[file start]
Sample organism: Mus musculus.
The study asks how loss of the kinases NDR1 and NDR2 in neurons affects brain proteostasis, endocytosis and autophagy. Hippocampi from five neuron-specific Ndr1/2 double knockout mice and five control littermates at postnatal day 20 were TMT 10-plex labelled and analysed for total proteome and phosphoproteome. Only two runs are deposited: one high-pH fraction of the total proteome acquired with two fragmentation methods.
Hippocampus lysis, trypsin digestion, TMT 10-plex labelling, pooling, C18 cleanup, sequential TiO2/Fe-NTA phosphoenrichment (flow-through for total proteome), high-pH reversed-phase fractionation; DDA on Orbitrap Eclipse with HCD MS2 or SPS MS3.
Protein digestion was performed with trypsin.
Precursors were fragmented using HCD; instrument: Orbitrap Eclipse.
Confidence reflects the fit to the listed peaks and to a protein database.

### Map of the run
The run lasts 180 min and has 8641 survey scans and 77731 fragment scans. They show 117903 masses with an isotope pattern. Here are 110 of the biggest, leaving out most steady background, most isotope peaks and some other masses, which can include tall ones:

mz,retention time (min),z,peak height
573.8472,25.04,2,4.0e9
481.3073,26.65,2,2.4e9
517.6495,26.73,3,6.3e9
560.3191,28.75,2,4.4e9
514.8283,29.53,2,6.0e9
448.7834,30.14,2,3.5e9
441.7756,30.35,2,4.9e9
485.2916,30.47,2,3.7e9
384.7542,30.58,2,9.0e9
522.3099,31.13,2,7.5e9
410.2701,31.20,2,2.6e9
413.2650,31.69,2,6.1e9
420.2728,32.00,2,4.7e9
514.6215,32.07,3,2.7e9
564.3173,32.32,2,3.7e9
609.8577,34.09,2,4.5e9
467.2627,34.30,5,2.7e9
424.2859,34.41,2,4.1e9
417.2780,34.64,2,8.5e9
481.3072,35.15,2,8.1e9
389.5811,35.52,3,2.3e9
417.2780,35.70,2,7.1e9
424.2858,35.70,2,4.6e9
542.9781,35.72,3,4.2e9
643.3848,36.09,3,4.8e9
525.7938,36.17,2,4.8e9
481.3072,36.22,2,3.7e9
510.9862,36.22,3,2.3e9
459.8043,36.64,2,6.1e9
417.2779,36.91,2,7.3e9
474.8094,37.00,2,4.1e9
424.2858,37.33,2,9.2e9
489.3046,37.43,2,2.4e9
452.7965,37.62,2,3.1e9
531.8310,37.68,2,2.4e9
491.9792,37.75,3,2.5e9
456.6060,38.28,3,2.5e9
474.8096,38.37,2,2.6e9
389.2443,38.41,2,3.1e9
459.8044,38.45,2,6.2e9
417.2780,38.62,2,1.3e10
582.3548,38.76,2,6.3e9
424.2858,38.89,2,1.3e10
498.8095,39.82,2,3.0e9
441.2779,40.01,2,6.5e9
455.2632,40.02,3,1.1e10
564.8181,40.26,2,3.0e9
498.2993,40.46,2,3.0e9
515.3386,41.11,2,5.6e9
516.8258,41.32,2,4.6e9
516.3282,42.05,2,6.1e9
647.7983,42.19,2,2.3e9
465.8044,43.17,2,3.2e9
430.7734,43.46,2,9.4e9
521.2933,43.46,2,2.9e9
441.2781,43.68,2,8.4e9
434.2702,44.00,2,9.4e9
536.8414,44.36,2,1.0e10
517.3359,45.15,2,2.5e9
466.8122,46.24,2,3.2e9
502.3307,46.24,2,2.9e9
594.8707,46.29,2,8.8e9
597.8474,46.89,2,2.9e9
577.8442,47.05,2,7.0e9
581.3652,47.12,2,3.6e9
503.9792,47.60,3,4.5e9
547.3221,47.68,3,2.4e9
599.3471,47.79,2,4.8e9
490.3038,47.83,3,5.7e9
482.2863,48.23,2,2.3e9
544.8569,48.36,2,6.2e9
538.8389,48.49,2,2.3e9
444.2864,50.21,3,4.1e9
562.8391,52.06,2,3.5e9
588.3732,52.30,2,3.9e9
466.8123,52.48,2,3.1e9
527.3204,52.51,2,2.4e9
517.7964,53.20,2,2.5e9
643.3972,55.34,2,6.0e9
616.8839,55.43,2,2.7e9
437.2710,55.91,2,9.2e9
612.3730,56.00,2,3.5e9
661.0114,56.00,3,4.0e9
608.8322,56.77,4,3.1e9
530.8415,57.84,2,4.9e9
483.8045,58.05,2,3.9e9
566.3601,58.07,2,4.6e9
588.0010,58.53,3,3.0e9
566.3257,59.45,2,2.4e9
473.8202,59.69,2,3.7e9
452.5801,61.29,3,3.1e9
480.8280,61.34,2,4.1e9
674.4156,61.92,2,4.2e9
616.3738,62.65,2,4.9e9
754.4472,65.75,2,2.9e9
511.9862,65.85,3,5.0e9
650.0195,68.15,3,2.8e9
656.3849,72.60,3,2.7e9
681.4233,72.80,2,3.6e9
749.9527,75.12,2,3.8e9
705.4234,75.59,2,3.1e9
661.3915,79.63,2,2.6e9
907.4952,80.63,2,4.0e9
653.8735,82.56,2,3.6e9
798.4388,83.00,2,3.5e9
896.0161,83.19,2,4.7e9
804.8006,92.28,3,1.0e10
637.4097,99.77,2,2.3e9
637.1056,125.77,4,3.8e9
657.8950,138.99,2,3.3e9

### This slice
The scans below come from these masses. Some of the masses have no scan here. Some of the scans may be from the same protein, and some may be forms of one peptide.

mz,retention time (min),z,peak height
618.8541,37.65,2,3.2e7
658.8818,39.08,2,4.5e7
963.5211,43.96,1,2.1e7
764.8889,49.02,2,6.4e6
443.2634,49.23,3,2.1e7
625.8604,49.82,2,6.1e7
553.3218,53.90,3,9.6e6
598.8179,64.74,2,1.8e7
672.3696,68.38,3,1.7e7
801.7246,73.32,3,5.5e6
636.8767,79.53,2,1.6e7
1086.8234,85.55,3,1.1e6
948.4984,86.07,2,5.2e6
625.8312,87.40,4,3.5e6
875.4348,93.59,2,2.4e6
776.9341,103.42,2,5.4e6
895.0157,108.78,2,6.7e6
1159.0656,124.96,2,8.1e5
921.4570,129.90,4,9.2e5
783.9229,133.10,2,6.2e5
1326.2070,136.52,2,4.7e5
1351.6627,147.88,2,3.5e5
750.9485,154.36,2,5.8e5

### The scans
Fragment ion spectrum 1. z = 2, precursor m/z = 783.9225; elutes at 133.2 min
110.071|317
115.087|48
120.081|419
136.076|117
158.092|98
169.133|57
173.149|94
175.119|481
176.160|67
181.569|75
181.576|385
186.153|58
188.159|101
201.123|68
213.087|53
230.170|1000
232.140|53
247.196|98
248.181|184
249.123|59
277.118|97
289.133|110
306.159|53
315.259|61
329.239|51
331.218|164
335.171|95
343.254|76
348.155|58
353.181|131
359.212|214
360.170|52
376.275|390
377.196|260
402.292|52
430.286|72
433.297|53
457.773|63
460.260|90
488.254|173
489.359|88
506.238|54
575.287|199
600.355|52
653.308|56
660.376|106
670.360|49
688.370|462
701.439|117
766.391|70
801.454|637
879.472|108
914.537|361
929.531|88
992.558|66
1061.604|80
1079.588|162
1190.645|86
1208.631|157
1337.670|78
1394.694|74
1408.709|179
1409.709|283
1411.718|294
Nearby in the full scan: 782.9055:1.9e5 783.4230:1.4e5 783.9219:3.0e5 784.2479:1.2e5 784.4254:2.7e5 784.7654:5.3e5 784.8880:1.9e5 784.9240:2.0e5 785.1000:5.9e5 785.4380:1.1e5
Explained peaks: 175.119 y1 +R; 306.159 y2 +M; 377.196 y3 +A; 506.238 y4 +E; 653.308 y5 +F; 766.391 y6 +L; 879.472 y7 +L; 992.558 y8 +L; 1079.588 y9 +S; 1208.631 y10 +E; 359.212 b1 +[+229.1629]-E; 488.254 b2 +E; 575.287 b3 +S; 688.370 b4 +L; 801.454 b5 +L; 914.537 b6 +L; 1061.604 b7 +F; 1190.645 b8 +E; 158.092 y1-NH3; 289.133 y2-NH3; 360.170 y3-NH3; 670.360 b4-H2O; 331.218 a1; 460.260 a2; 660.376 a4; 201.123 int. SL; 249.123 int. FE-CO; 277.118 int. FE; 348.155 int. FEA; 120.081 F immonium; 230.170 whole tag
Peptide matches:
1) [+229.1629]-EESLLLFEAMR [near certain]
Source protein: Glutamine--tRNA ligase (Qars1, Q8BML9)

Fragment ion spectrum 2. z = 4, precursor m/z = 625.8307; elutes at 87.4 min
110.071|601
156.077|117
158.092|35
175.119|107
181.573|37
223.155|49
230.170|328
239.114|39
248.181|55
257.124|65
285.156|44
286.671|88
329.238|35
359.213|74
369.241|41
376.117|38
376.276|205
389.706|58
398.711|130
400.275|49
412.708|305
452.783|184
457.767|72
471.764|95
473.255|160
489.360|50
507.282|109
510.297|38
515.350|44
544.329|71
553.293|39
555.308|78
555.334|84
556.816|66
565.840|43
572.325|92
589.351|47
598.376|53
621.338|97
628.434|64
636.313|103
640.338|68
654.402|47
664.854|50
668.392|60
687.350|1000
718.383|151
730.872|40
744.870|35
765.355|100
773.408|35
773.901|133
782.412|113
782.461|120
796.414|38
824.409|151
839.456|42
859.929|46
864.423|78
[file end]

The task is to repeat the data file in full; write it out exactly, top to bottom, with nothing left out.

Sample organism: Mus musculus.
The study asks how loss of the kinases NDR1 and NDR2 in neurons affects brain proteostasis, endocytosis and autophagy. Hippocampi from five neuron-specific Ndr1/2 double knockout mice and five control littermates at postnatal day 20 were TMT 10-plex labelled and analysed for total proteome and phosphoproteome. Only two runs are deposited: one high-pH fraction of the total proteome acquired with two fragmentation methods.
Hippocampus lysis, trypsin digestion, TMT 10-plex labelling, pooling, C18 cleanup, sequential TiO2/Fe-NTA phosphoenrichment (flow-through for total proteome), high-pH reversed-phase fractionation; DDA on Orbitrap Eclipse with HCD MS2 or SPS MS3.
Protein digestion was performed with trypsin.
Precursors were fragmented using HCD; instrument: Orbitrap Eclipse.
Confidence reflects the fit to the listed peaks and to a protein database.

### Map of the run
The run lasts 180 min and has 8641 survey scans and 77731 fragment scans. They show 117903 masses with an isotope pattern. Here are 110 of the biggest, leaving out most steady background, most isotope peaks and some other masses, which can include tall ones:

mz,retention time (min),z,peak height
573.8472,25.04,2,4.0e9
481.3073,26.65,2,2.4e9
517.6495,26.73,3,6.3e9
560.3191,28.75,2,4.4e9
514.8283,29.53,2,6.0e9
448.7834,30.14,2,3.5e9
441.7756,30.35,2,4.9e9
485.2916,30.47,2,3.7e9
384.7542,30.58,2,9.0e9
522.3099,31.13,2,7.5e9
410.2701,31.20,2,2.6e9
413.2650,31.69,2,6.1e9
420.2728,32.00,2,4.7e9
514.6215,32.07,3,2.7e9
564.3173,32.32,2,3.7e9
609.8577,34.09,2,4.5e9
467.2627,34.30,5,2.7e9
424.2859,34.41,2,4.1e9
417.2780,34.64,2,8.5e9
481.3072,35.15,2,8.1e9
389.5811,35.52,3,2.3e9
417.2780,35.70,2,7.1e9
424.2858,35.70,2,4.6e9
542.9781,35.72,3,4.2e9
643.3848,36.09,3,4.8e9
525.7938,36.17,2,4.8e9
481.3072,36.22,2,3.7e9
510.9862,36.22,3,2.3e9
459.8043,36.64,2,6.1e9
417.2779,36.91,2,7.3e9
474.8094,37.00,2,4.1e9
424.2858,37.33,2,9.2e9
489.3046,37.43,2,2.4e9
452.7965,37.62,2,3.1e9
531.8310,37.68,2,2.4e9
491.9792,37.75,3,2.5e9
456.6060,38.28,3,2.5e9
474.8096,38.37,2,2.6e9
389.2443,38.41,2,3.1e9
459.8044,38.45,2,6.2e9
417.2780,38.62,2,1.3e10
582.3548,38.76,2,6.3e9
424.2858,38.89,2,1.3e10
498.8095,39.82,2,3.0e9
441.2779,40.01,2,6.5e9
455.2632,40.02,3,1.1e10
564.8181,40.26,2,3.0e9
498.2993,40.46,2,3.0e9
515.3386,41.11,2,5.6e9
516.8258,41.32,2,4.6e9
516.3282,42.05,2,6.1e9
647.7983,42.19,2,2.3e9
465.8044,43.17,2,3.2e9
430.7734,43.46,2,9.4e9
521.2933,43.46,2,2.9e9
441.2781,43.68,2,8.4e9
434.2702,44.00,2,9.4e9
536.8414,44.36,2,1.0e10
517.3359,45.15,2,2.5e9
466.8122,46.24,2,3.2e9
502.3307,46.24,2,2.9e9
594.8707,46.29,2,8.8e9
597.8474,46.89,2,2.9e9
577.8442,47.05,2,7.0e9
581.3652,47.12,2,3.6e9
503.9792,47.60,3,4.5e9
547.3221,47.68,3,2.4e9
599.3471,47.79,2,4.8e9
490.3038,47.83,3,5.7e9
482.2863,48.23,2,2.3e9
544.8569,48.36,2,6.2e9
538.8389,48.49,2,2.3e9
444.2864,50.21,3,4.1e9
562.8391,52.06,2,3.5e9
588.3732,52.30,2,3.9e9
466.8123,52.48,2,3.1e9
527.3204,52.51,2,2.4e9
517.7964,53.20,2,2.5e9
643.3972,55.34,2,6.0e9
616.8839,55.43,2,2.7e9
437.2710,55.91,2,9.2e9
612.3730,56.00,2,3.5e9
661.0114,56.00,3,4.0e9
608.8322,56.77,4,3.1e9
530.8415,57.84,2,4.9e9
483.8045,58.05,2,3.9e9
566.3601,58.07,2,4.6e9
588.0010,58.53,3,3.0e9
566.3257,59.45,2,2.4e9
473.8202,59.69,2,3.7e9
452.5801,61.29,3,3.1e9
480.8280,61.34,2,4.1e9
674.4156,61.92,2,4.2e9
616.3738,62.65,2,4.9e9
754.4472,65.75,2,2.9e9
511.9862,65.85,3,5.0e9
650.0195,68.15,3,2.8e9
656.3849,72.60,3,2.7e9
681.4233,72.80,2,3.6e9
749.9527,75.12,2,3.8e9
705.4234,75.59,2,3.1e9
661.3915,79.63,2,2.6e9
907.4952,80.63,2,4.0e9
653.8735,82.56,2,3.6e9
798.4388,83.00,2,3.5e9
896.0161,83.19,2,4.7e9
804.8006,92.28,3,1.0e10
637.4097,99.77,2,2.3e9
637.1056,125.77,4,3.8e9
657.8950,138.99,2,3.3e9

### This slice
The scans below come from these masses. Some of the masses have no scan here. Some of the scans may be from the same protein, and some may be forms of one peptide.

mz,retention time (min),z,peak height
618.8541,37.65,2,3.2e7
658.8818,39.08,2,4.5e7
963.5211,43.96,1,2.1e7
764.8889,49.02,2,6.4e6
443.2634,49.23,3,2.1e7
625.8604,49.82,2,6.1e7
553.3218,53.90,3,9.6e6
598.8179,64.74,2,1.8e7
672.3696,68.38,3,1.7e7
801.7246,73.32,3,5.5e6
636.8767,79.53,2,1.6e7
1086.8234,85.55,3,1.1e6
948.4984,86.07,2,5.2e6
625.8312,87.40,4,3.5e6
875.4348,93.59,2,2.4e6
776.9341,103.42,2,5.4e6
895.0157,108.78,2,6.7e6
1159.0656,124.96,2,8.1e5
921.4570,129.90,4,9.2e5
783.9229,133.10,2,6.2e5
1326.2070,136.52,2,4.7e5
1351.6627,147.88,2,3.5e5
750.9485,154.36,2,5.8e5

### The scans
Fragment ion spectrum 1. z = 2, precursor m/z = 783.9225; elutes at 133.2 min
110.071|317
115.087|48
120.081|419
136.076|117
158.092|98
169.133|57
173.149|94
175.119|481
176.160|67
181.569|75
181.576|385
186.153|58
188.159|101
201.123|68
213.087|53
230.170|1000
232.140|53
247.196|98
248.181|184
249.123|59
277.118|97
289.133|110
306.159|53
315.259|61
329.239|51
331.218|164
335.171|95
343.254|76
348.155|58
353.181|131
359.212|214
360.170|52
376.275|390
377.196|260
402.292|52
430.286|72
433.297|53
457.773|63
460.260|90
488.254|173
489.359|88
506.238|54
575.287|199
600.355|52
653.308|56
660.376|106
670.360|49
688.370|462
701.439|117
766.391|70
801.454|637
879.472|108
914.537|361
929.531|88
992.558|66
1061.604|80
1079.588|162
1190.645|86
1208.631|157
1337.670|78
1394.694|74
1408.709|179
1409.709|283
1411.718|294
Nearby in the full scan: 782.9055:1.9e5 783.4230:1.4e5 783.9219:3.0e5 784.2479:1.2e5 784.4254:2.7e5 784.7654:5.3e5 784.8880:1.9e5 784.9240:2.0e5 785.1000:5.9e5 785.4380:1.1e5
Explained peaks: 175.119 y1 +R; 306.159 y2 +M; 377.196 y3 +A; 506.238 y4 +E; 653.308 y5 +F; 766.391 y6 +L; 879.472 y7 +L; 992.558 y8 +L; 1079.588 y9 +S; 1208.631 y10 +E; 359.212 b1 +[+229.1629]-E; 488.254 b2 +E; 575.287 b3 +S; 688.370 b4 +L; 801.454 b5 +L; 914.537 b6 +L; 1061.604 b7 +F; 1190.645 b8 +E; 158.092 y1-NH3; 289.133 y2-NH3; 360.170 y3-NH3; 670.360 b4-H2O; 331.218 a1; 460.260 a2; 660.376 a4; 201.123 int. SL; 249.123 int. FE-CO; 277.118 int. FE; 348.155 int. FEA; 120.081 F immonium; 230.170 whole tag
Peptide matches:
1) [+229.1629]-EESLLLFEAMR [near certain]
Source protein: Glutamine--tRNA ligase (Qars1, Q8BML9)

Fragment ion spectrum 2. z = 4, precursor m/z = 625.8307; elutes at 87.4 min
110.071|601
156.077|117
158.092|35
175.119|107
181.573|37
223.155|49
230.170|328
239.114|39
248.181|55
257.124|65
285.156|44
286.671|88
329.238|35
359.213|74
369.241|41
376.117|38
376.276|205
389.706|58
398.711|130
400.275|49
412.708|305
452.783|184
457.767|72
471.764|95
473.255|160
489.360|50
507.282|109
510.297|38
515.350|44
544.329|71
553.293|39
555.308|78
555.334|84
556.816|66
565.840|43
572.325|92
589.351|47
598.376|53
621.338|97
628.434|64
636.313|103
640.338|68
654.402|47
664.854|50
668.392|60
687.350|1000
718.383|151
730.872|40
744.870|35
765.355|100
773.408|35
773.901|133
782.412|113
782.461|120
796.414|38
824.409|151
839.456|42
859.929|46
864.423|78